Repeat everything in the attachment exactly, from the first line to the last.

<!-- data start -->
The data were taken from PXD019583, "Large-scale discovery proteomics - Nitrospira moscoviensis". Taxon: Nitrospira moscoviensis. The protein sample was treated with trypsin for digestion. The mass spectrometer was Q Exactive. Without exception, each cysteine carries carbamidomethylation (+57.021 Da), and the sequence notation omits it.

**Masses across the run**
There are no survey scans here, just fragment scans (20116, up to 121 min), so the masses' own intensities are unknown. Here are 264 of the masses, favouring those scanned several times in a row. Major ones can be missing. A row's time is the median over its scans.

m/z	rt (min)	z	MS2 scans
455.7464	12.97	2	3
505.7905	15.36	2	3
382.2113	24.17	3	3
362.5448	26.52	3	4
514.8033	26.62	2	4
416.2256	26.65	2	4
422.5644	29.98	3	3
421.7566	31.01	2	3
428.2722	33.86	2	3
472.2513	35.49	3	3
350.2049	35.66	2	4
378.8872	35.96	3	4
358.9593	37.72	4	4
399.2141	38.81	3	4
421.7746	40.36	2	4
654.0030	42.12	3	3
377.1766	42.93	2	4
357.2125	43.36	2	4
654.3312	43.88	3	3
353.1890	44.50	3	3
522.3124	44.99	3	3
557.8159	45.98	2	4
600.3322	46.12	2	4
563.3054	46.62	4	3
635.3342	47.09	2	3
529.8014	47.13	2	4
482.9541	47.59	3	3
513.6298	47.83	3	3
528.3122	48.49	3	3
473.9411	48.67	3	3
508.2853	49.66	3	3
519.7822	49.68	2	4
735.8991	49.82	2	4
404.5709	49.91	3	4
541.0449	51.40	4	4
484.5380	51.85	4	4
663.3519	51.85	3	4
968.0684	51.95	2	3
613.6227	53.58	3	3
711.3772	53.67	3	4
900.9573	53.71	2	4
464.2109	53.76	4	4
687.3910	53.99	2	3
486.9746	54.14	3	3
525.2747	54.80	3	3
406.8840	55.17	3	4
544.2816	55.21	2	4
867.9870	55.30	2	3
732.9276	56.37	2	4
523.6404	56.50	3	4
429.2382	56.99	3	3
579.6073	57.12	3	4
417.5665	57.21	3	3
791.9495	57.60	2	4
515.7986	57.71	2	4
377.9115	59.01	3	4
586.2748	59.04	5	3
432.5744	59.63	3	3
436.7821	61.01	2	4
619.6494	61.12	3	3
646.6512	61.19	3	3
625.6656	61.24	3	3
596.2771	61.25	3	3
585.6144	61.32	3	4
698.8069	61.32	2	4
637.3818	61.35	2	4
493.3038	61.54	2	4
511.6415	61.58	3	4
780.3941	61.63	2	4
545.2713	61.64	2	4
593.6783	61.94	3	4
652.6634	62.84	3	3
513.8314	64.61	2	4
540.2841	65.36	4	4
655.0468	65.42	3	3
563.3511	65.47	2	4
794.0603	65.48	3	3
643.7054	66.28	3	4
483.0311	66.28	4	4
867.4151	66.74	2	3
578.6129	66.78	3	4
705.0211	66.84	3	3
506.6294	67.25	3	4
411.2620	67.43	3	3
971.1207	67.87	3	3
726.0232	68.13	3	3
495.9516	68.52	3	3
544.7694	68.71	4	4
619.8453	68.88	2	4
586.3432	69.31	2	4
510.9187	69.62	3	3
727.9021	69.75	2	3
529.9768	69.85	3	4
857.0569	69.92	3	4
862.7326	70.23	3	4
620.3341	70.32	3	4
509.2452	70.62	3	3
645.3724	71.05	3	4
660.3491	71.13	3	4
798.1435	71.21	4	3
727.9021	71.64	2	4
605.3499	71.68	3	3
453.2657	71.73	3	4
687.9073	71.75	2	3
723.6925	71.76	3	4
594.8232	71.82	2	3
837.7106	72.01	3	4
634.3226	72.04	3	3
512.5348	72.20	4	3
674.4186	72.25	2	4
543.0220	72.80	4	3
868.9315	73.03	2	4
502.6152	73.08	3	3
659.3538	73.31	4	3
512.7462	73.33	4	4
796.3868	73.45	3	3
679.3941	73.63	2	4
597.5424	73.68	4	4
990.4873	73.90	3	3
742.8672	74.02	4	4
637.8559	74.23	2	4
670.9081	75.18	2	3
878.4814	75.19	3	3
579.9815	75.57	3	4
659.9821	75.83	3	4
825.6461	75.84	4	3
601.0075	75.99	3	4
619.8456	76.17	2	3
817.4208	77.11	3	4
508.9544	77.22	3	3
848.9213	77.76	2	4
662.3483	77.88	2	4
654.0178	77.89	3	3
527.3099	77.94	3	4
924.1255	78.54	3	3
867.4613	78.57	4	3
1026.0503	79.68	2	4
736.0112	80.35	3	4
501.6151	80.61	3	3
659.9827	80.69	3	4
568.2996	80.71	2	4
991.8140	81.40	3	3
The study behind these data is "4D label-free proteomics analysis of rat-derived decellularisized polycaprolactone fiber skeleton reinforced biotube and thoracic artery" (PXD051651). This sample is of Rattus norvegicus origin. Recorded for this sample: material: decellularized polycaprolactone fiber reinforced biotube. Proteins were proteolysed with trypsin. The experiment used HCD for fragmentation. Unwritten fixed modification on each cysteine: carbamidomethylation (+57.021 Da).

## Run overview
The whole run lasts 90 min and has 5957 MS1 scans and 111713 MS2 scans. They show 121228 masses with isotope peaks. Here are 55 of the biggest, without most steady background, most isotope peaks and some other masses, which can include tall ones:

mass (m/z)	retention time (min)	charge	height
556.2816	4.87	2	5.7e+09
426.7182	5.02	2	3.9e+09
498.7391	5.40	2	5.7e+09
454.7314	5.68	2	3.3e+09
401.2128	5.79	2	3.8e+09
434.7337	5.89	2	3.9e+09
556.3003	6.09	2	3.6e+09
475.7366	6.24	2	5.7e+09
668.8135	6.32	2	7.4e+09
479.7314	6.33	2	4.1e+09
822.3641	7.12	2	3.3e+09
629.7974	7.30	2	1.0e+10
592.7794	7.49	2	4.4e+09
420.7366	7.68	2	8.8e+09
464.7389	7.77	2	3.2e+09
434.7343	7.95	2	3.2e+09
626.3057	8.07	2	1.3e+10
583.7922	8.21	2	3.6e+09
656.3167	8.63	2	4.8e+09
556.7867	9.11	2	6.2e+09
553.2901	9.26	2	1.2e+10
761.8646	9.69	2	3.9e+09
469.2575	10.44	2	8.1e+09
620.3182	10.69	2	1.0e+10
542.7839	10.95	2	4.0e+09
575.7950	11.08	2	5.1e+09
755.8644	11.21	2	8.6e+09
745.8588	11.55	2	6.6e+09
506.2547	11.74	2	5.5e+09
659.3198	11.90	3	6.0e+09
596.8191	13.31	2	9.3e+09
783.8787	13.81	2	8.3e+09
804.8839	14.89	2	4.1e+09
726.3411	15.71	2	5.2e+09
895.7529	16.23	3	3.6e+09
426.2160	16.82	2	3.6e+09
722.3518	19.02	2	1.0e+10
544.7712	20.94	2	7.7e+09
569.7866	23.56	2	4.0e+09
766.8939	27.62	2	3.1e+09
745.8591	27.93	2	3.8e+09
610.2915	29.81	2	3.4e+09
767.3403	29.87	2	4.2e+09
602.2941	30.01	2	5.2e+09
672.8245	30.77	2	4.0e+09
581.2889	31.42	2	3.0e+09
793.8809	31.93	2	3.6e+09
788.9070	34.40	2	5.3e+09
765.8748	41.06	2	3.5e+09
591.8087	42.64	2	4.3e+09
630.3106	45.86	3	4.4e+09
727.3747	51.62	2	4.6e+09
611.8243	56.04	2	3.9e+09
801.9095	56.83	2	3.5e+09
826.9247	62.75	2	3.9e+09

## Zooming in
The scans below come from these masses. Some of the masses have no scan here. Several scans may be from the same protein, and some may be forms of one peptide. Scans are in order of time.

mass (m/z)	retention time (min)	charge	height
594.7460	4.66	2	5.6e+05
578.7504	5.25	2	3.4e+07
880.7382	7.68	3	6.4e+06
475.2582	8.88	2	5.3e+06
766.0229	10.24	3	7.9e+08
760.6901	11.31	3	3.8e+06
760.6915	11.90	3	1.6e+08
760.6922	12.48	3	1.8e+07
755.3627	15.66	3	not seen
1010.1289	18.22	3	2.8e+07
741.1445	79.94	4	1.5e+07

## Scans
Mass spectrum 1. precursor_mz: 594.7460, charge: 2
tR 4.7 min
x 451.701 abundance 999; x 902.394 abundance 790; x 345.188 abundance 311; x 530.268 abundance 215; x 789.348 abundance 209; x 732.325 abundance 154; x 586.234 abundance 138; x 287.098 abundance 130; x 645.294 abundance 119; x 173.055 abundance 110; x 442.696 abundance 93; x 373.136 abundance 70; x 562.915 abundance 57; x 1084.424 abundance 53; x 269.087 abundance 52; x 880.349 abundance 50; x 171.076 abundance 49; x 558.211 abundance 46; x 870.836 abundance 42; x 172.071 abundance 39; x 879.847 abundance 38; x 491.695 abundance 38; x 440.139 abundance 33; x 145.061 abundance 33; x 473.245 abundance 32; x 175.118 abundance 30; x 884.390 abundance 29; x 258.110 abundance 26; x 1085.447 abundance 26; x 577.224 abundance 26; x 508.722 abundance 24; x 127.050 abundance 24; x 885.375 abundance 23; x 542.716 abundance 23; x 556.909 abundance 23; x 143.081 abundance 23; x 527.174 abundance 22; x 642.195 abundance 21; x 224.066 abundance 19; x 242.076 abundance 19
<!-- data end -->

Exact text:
The data were taken from PXD019583, "Large-scale discovery proteomics - Nitrospira moscoviensis". Taxon: Nitrospira moscoviensis. The protein sample was treated with trypsin for digestion. The mass spectrometer was Q Exactive. Without exception, each cysteine carries carbamidomethylation (+57.021 Da), and the sequence notation omits it.

**Masses across the run**
There are no survey scans here, just fragment scans (20116, up to 121 min), so the masses' own intensities are unknown. Here are 264 of the masses, favouring those scanned several times in a row. Major ones can be missing. A row's time is the median over its scans.

m/z	rt (min)	z	MS2 scans
455.7464	12.97	2	3
505.7905	15.36	2	3
382.2113	24.17	3	3
362.5448	26.52	3	4
514.8033	26.62	2	4
416.2256	26.65	2	4
422.5644	29.98	3	3
421.7566	31.01	2	3
428.2722	33.86	2	3
472.2513	35.49	3	3
350.2049	35.66	2	4
378.8872	35.96	3	4
358.9593	37.72	4	4
399.2141	38.81	3	4
421.7746	40.36	2	4
654.0030	42.12	3	3
377.1766	42.93	2	4
357.2125	43.36	2	4
654.3312	43.88	3	3
353.1890	44.50	3	3
522.3124	44.99	3	3
557.8159	45.98	2	4
600.3322	46.12	2	4
563.3054	46.62	4	3
635.3342	47.09	2	3
529.8014	47.13	2	4
482.9541	47.59	3	3
513.6298	47.83	3	3
528.3122	48.49	3	3
473.9411	48.67	3	3
508.2853	49.66	3	3
519.7822	49.68	2	4
735.8991	49.82	2	4
404.5709	49.91	3	4
541.0449	51.40	4	4
484.5380	51.85	4	4
663.3519	51.85	3	4
968.0684	51.95	2	3
613.6227	53.58	3	3
711.3772	53.67	3	4
900.9573	53.71	2	4
464.2109	53.76	4	4
687.3910	53.99	2	3
486.9746	54.14	3	3
525.2747	54.80	3	3
406.8840	55.17	3	4
544.2816	55.21	2	4
867.9870	55.30	2	3
732.9276	56.37	2	4
523.6404	56.50	3	4
429.2382	56.99	3	3
579.6073	57.12	3	4
417.5665	57.21	3	3
791.9495	57.60	2	4
515.7986	57.71	2	4
377.9115	59.01	3	4
586.2748	59.04	5	3
432.5744	59.63	3	3
436.7821	61.01	2	4
619.6494	61.12	3	3
646.6512	61.19	3	3
625.6656	61.24	3	3
596.2771	61.25	3	3
585.6144	61.32	3	4
698.8069	61.32	2	4
637.3818	61.35	2	4
493.3038	61.54	2	4
511.6415	61.58	3	4
780.3941	61.63	2	4
545.2713	61.64	2	4
593.6783	61.94	3	4
652.6634	62.84	3	3
513.8314	64.61	2	4
540.2841	65.36	4	4
655.0468	65.42	3	3
563.3511	65.47	2	4
794.0603	65.48	3	3
643.7054	66.28	3	4
483.0311	66.28	4	4
867.4151	66.74	2	3
578.6129	66.78	3	4
705.0211	66.84	3	3
506.6294	67.25	3	4
411.2620	67.43	3	3
971.1207	67.87	3	3
726.0232	68.13	3	3
495.9516	68.52	3	3
544.7694	68.71	4	4
619.8453	68.88	2	4
586.3432	69.31	2	4
510.9187	69.62	3	3
727.9021	69.75	2	3
529.9768	69.85	3	4
857.0569	69.92	3	4
862.7326	70.23	3	4
620.3341	70.32	3	4
509.2452	70.62	3	3
645.3724	71.05	3	4
660.3491	71.13	3	4
798.1435	71.21	4	3
727.9021	71.64	2	4
605.3499	71.68	3	3
453.2657	71.73	3	4
687.9073	71.75	2	3
723.6925	71.76	3	4
594.8232	71.82	2	3
837.7106	72.01	3	4
634.3226	72.04	3	3
512.5348	72.20	4	3
674.4186	72.25	2	4
543.0220	72.80	4	3
868.9315	73.03	2	4
502.6152	73.08	3	3
659.3538	73.31	4	3
512.7462	73.33	4	4
796.3868	73.45	3	3
679.3941	73.63	2	4
597.5424	73.68	4	4
990.4873	73.90	3	3
742.8672	74.02	4	4
637.8559	74.23	2	4
670.9081	75.18	2	3
878.4814	75.19	3	3
579.9815	75.57	3	4
659.9821	75.83	3	4
825.6461	75.84	4	3
601.0075	75.99	3	4
619.8456	76.17	2	3
817.4208	77.11	3	4
508.9544	77.22	3	3
848.9213	77.76	2	4
662.3483	77.88	2	4
654.0178	77.89	3	3
527.3099	77.94	3	4
924.1255	78.54	3	3
867.4613	78.57	4	3
1026.0503	79.68	2	4
736.0112	80.35	3	4
501.6151	80.61	3	3
659.9827	80.69	3	4
568.2996	80.71	2	4
991.8140	81.40	3	3
The study behind these data is "4D label-free proteomics analysis of rat-derived decellularisized polycaprolactone fiber skeleton reinforced biotube and thoracic artery" (PXD051651). This sample is of Rattus norvegicus origin. Recorded for this sample: material: decellularized polycaprolactone fiber reinforced biotube. Proteins were proteolysed with trypsin. The experiment used HCD for fragmentation. Unwritten fixed modification on each cysteine: carbamidomethylation (+57.021 Da).

## Run overview
The whole run lasts 90 min and has 5957 MS1 scans and 111713 MS2 scans. They show 121228 masses with isotope peaks. Here are 55 of the biggest, without most steady background, most isotope peaks and some other masses, which can include tall ones:

mass (m/z)	retention time (min)	charge	height
556.2816	4.87	2	5.7e+09
426.7182	5.02	2	3.9e+09
498.7391	5.40	2	5.7e+09
454.7314	5.68	2	3.3e+09
401.2128	5.79	2	3.8e+09
434.7337	5.89	2	3.9e+09
556.3003	6.09	2	3.6e+09
475.7366	6.24	2	5.7e+09
668.8135	6.32	2	7.4e+09
479.7314	6.33	2	4.1e+09
822.3641	7.12	2	3.3e+09
629.7974	7.30	2	1.0e+10
592.7794	7.49	2	4.4e+09
420.7366	7.68	2	8.8e+09
464.7389	7.77	2	3.2e+09
434.7343	7.95	2	3.2e+09
626.3057	8.07	2	1.3e+10
583.7922	8.21	2	3.6e+09
656.3167	8.63	2	4.8e+09
556.7867	9.11	2	6.2e+09
553.2901	9.26	2	1.2e+10
761.8646	9.69	2	3.9e+09
469.2575	10.44	2	8.1e+09
620.3182	10.69	2	1.0e+10
542.7839	10.95	2	4.0e+09
575.7950	11.08	2	5.1e+09
755.8644	11.21	2	8.6e+09
745.8588	11.55	2	6.6e+09
506.2547	11.74	2	5.5e+09
659.3198	11.90	3	6.0e+09
596.8191	13.31	2	9.3e+09
783.8787	13.81	2	8.3e+09
804.8839	14.89	2	4.1e+09
726.3411	15.71	2	5.2e+09
895.7529	16.23	3	3.6e+09
426.2160	16.82	2	3.6e+09
722.3518	19.02	2	1.0e+10
544.7712	20.94	2	7.7e+09
569.7866	23.56	2	4.0e+09
766.8939	27.62	2	3.1e+09
745.8591	27.93	2	3.8e+09
610.2915	29.81	2	3.4e+09
767.3403	29.87	2	4.2e+09
602.2941	30.01	2	5.2e+09
672.8245	30.77	2	4.0e+09
581.2889	31.42	2	3.0e+09
793.8809	31.93	2	3.6e+09
788.9070	34.40	2	5.3e+09
765.8748	41.06	2	3.5e+09
591.8087	42.64	2	4.3e+09
630.3106	45.86	3	4.4e+09
727.3747	51.62	2	4.6e+09
611.8243	56.04	2	3.9e+09
801.9095	56.83	2	3.5e+09
826.9247	62.75	2	3.9e+09

## Zooming in
The scans below come from these masses. Some of the masses have no scan here. Several scans may be from the same protein, and some may be forms of one peptide. Scans are in order of time.

mass (m/z)	retention time (min)	charge	height
594.7460	4.66	2	5.6e+05
578.7504	5.25	2	3.4e+07
880.7382	7.68	3	6.4e+06
475.2582	8.88	2	5.3e+06
766.0229	10.24	3	7.9e+08
760.6901	11.31	3	3.8e+06
760.6915	11.90	3	1.6e+08
760.6922	12.48	3	1.8e+07
755.3627	15.66	3	not seen
1010.1289	18.22	3	2.8e+07
741.1445	79.94	4	1.5e+07

## Scans
Mass spectrum 1. precursor_mz: 594.7460, charge: 2
tR 4.7 min
x 451.701 abundance 999; x 902.394 abundance 790; x 345.188 abundance 311; x 530.268 abundance 215; x 789.348 abundance 209; x 732.325 abundance 154; x 586.234 abundance 138; x 287.098 abundance 130; x 645.294 abundance 119; x 173.055 abundance 110; x 442.696 abundance 93; x 373.136 abundance 70; x 562.915 abundance 57; x 1084.424 abundance 53; x 269.087 abundance 52; x 880.349 abundance 50; x 171.076 abundance 49; x 558.211 abundance 46; x 870.836 abundance 42; x 172.071 abundance 39; x 879.847 abundance 38; x 491.695 abundance 38; x 440.139 abundance 33; x 145.061 abundance 33; x 473.245 abundance 32; x 175.118 abundance 30; x 884.390 abundance 29; x 258.110 abundance 26; x 1085.447 abundance 26; x 577.224 abundance 26; x 508.722 abundance 24; x 127.050 abundance 24; x 885.375 abundance 23; x 542.716 abundance 23; x 556.909 abundance 23; x 143.081 abundance 23; x 527.174 abundance 22; x 642.195 abundance 21; x 224.066 abundance 19; x 242.076 abundance 19